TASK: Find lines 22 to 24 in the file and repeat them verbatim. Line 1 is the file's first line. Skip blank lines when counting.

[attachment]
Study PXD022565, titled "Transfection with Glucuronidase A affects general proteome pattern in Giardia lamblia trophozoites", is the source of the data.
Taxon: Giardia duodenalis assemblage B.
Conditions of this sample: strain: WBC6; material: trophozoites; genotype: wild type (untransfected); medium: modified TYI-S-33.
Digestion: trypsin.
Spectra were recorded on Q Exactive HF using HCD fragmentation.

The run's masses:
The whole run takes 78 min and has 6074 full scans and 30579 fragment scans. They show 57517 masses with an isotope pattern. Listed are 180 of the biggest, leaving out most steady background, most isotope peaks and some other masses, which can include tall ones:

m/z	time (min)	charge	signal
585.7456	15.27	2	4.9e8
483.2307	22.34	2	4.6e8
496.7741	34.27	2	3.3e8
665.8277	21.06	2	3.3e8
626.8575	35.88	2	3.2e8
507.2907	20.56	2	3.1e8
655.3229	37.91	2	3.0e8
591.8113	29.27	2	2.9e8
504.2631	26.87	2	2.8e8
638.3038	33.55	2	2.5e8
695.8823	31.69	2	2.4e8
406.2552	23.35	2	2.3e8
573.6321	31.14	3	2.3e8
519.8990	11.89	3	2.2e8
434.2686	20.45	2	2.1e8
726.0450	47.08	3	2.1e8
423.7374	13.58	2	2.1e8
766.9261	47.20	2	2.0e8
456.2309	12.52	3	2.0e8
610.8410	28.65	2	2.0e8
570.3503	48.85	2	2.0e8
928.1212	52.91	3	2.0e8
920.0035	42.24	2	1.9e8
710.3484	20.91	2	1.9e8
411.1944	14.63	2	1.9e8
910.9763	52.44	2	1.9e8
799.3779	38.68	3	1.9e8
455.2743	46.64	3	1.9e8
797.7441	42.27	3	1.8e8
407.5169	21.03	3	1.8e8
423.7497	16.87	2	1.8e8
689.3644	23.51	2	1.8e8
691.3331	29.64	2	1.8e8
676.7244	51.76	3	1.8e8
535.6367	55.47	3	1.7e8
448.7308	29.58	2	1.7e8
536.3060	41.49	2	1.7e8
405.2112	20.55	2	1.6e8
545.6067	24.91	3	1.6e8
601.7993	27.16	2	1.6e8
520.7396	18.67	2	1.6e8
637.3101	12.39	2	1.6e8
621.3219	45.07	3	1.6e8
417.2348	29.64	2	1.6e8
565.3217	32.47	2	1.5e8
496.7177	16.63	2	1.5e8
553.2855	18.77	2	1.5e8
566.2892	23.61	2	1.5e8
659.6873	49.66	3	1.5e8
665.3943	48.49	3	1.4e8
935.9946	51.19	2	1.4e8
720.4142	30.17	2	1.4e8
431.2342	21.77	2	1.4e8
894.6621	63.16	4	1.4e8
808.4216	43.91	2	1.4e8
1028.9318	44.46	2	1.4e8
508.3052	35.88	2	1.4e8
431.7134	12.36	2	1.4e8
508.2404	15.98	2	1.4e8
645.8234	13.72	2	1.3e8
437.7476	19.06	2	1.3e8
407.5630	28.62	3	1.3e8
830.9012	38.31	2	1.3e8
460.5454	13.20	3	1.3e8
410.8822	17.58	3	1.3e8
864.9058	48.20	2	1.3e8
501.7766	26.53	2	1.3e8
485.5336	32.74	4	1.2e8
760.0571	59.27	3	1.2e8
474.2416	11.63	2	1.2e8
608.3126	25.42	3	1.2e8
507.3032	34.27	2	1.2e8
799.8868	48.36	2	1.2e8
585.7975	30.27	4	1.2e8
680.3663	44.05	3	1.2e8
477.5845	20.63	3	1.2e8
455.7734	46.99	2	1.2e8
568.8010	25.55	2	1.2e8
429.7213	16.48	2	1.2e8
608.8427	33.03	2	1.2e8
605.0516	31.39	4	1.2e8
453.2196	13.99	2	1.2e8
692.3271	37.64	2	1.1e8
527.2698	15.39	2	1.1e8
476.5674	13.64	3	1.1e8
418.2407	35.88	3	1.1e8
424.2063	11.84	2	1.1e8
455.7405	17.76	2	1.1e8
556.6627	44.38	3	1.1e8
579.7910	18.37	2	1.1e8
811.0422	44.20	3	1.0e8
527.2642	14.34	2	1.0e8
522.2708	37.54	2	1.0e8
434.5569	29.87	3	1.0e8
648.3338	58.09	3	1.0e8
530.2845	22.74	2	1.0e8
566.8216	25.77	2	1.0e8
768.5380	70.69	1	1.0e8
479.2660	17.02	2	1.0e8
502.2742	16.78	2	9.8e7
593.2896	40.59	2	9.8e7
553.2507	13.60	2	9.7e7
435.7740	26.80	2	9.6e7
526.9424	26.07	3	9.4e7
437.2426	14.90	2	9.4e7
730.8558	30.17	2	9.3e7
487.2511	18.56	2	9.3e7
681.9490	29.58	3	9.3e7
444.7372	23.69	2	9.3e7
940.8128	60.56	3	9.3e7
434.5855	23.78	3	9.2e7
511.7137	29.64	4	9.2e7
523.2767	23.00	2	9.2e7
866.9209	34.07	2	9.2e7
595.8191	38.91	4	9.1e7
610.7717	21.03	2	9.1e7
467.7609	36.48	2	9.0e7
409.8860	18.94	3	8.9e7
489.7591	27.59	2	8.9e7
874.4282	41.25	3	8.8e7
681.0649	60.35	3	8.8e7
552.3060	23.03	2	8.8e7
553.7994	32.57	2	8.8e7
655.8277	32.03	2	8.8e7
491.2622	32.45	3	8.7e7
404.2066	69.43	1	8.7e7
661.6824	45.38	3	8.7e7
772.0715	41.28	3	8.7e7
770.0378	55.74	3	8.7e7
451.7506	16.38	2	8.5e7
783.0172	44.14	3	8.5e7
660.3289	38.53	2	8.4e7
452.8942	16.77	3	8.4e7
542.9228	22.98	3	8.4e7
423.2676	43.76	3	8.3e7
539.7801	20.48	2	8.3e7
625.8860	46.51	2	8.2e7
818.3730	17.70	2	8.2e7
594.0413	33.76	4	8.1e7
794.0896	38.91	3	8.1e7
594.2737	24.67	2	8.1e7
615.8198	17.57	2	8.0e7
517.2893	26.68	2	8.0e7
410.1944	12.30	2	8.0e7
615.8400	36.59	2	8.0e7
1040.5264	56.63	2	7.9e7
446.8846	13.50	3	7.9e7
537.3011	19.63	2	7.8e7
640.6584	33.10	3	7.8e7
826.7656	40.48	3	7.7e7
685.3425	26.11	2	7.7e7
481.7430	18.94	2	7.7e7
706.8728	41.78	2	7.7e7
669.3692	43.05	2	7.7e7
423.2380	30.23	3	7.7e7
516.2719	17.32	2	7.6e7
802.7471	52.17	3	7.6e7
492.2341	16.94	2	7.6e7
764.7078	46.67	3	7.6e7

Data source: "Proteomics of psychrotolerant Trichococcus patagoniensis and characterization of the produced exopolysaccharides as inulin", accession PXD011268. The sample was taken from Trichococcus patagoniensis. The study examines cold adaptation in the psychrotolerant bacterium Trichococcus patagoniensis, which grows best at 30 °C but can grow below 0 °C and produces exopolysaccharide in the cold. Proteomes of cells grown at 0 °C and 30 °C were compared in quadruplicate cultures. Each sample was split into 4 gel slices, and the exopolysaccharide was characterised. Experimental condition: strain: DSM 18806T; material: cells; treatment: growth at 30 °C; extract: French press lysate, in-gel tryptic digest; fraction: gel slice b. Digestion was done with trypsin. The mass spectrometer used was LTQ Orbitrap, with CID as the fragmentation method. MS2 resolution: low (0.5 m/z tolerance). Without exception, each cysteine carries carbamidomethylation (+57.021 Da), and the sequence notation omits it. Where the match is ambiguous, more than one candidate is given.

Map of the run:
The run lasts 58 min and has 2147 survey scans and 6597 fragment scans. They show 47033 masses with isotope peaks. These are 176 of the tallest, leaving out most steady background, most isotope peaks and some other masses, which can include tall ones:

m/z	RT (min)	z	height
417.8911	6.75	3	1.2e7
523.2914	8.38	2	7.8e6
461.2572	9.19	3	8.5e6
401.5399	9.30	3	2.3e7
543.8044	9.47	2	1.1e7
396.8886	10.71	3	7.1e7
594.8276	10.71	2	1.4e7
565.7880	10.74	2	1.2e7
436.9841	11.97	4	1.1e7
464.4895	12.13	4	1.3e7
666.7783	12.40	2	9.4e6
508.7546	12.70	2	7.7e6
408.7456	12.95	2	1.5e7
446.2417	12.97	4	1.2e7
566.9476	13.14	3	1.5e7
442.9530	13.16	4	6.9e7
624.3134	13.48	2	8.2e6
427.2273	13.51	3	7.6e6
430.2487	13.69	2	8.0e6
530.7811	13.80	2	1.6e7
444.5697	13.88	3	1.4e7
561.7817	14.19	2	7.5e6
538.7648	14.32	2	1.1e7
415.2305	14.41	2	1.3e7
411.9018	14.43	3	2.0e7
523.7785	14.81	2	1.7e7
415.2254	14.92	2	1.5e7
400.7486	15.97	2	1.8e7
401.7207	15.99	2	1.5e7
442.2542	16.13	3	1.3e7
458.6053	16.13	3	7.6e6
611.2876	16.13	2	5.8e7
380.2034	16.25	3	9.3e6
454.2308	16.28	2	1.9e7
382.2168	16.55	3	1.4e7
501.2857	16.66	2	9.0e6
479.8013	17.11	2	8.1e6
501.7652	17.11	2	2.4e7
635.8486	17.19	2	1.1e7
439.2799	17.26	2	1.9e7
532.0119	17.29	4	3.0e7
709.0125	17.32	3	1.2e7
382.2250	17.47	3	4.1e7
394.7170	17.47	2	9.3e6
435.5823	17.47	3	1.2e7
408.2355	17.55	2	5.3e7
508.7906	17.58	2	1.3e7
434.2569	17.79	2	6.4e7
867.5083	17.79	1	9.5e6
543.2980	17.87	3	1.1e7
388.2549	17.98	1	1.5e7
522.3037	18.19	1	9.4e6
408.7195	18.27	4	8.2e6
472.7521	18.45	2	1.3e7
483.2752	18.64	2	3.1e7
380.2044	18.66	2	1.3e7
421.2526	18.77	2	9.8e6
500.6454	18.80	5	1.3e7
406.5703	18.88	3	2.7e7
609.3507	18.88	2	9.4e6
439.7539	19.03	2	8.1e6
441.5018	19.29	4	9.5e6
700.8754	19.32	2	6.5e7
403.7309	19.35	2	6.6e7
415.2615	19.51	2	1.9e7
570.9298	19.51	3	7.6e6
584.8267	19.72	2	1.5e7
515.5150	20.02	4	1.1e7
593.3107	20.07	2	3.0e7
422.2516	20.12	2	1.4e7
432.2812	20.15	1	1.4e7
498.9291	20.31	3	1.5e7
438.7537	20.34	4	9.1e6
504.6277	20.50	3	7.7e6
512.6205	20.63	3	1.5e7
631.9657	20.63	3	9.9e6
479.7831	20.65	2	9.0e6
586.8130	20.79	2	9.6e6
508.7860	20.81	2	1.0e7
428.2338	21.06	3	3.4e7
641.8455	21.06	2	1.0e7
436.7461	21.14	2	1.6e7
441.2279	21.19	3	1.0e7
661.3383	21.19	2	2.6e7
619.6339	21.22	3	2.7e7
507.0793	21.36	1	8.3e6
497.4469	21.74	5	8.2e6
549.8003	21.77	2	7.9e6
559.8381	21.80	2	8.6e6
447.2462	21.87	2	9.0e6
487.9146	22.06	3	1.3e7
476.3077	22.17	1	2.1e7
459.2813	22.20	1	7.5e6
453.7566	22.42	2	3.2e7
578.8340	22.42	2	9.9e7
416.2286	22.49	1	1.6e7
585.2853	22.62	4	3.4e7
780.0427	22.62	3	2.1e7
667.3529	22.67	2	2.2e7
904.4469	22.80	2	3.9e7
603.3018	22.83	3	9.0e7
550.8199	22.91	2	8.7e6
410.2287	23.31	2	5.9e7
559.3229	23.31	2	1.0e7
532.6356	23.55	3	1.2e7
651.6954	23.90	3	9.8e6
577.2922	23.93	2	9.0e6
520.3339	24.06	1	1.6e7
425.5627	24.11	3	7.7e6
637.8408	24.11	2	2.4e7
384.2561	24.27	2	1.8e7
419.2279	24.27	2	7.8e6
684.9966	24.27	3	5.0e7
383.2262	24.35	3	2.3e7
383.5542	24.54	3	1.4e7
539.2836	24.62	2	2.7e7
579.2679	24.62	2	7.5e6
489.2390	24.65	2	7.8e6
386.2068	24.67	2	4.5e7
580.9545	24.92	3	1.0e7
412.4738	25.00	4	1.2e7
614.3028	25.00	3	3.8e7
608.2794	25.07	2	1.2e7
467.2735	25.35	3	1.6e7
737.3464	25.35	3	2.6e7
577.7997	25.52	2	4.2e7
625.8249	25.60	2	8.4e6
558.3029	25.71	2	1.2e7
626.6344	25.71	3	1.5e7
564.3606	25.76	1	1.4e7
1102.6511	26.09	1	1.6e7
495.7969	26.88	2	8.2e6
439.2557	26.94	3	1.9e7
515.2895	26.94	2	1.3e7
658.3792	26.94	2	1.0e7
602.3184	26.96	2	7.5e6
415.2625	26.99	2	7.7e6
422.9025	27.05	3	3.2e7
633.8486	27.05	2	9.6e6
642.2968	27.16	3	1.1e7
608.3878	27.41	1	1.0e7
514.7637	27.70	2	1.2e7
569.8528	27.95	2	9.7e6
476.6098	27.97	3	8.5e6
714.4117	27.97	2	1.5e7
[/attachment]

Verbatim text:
519.8990	11.89	3	2.2e8
434.2686	20.45	2	2.1e8
726.0450	47.08	3	2.1e8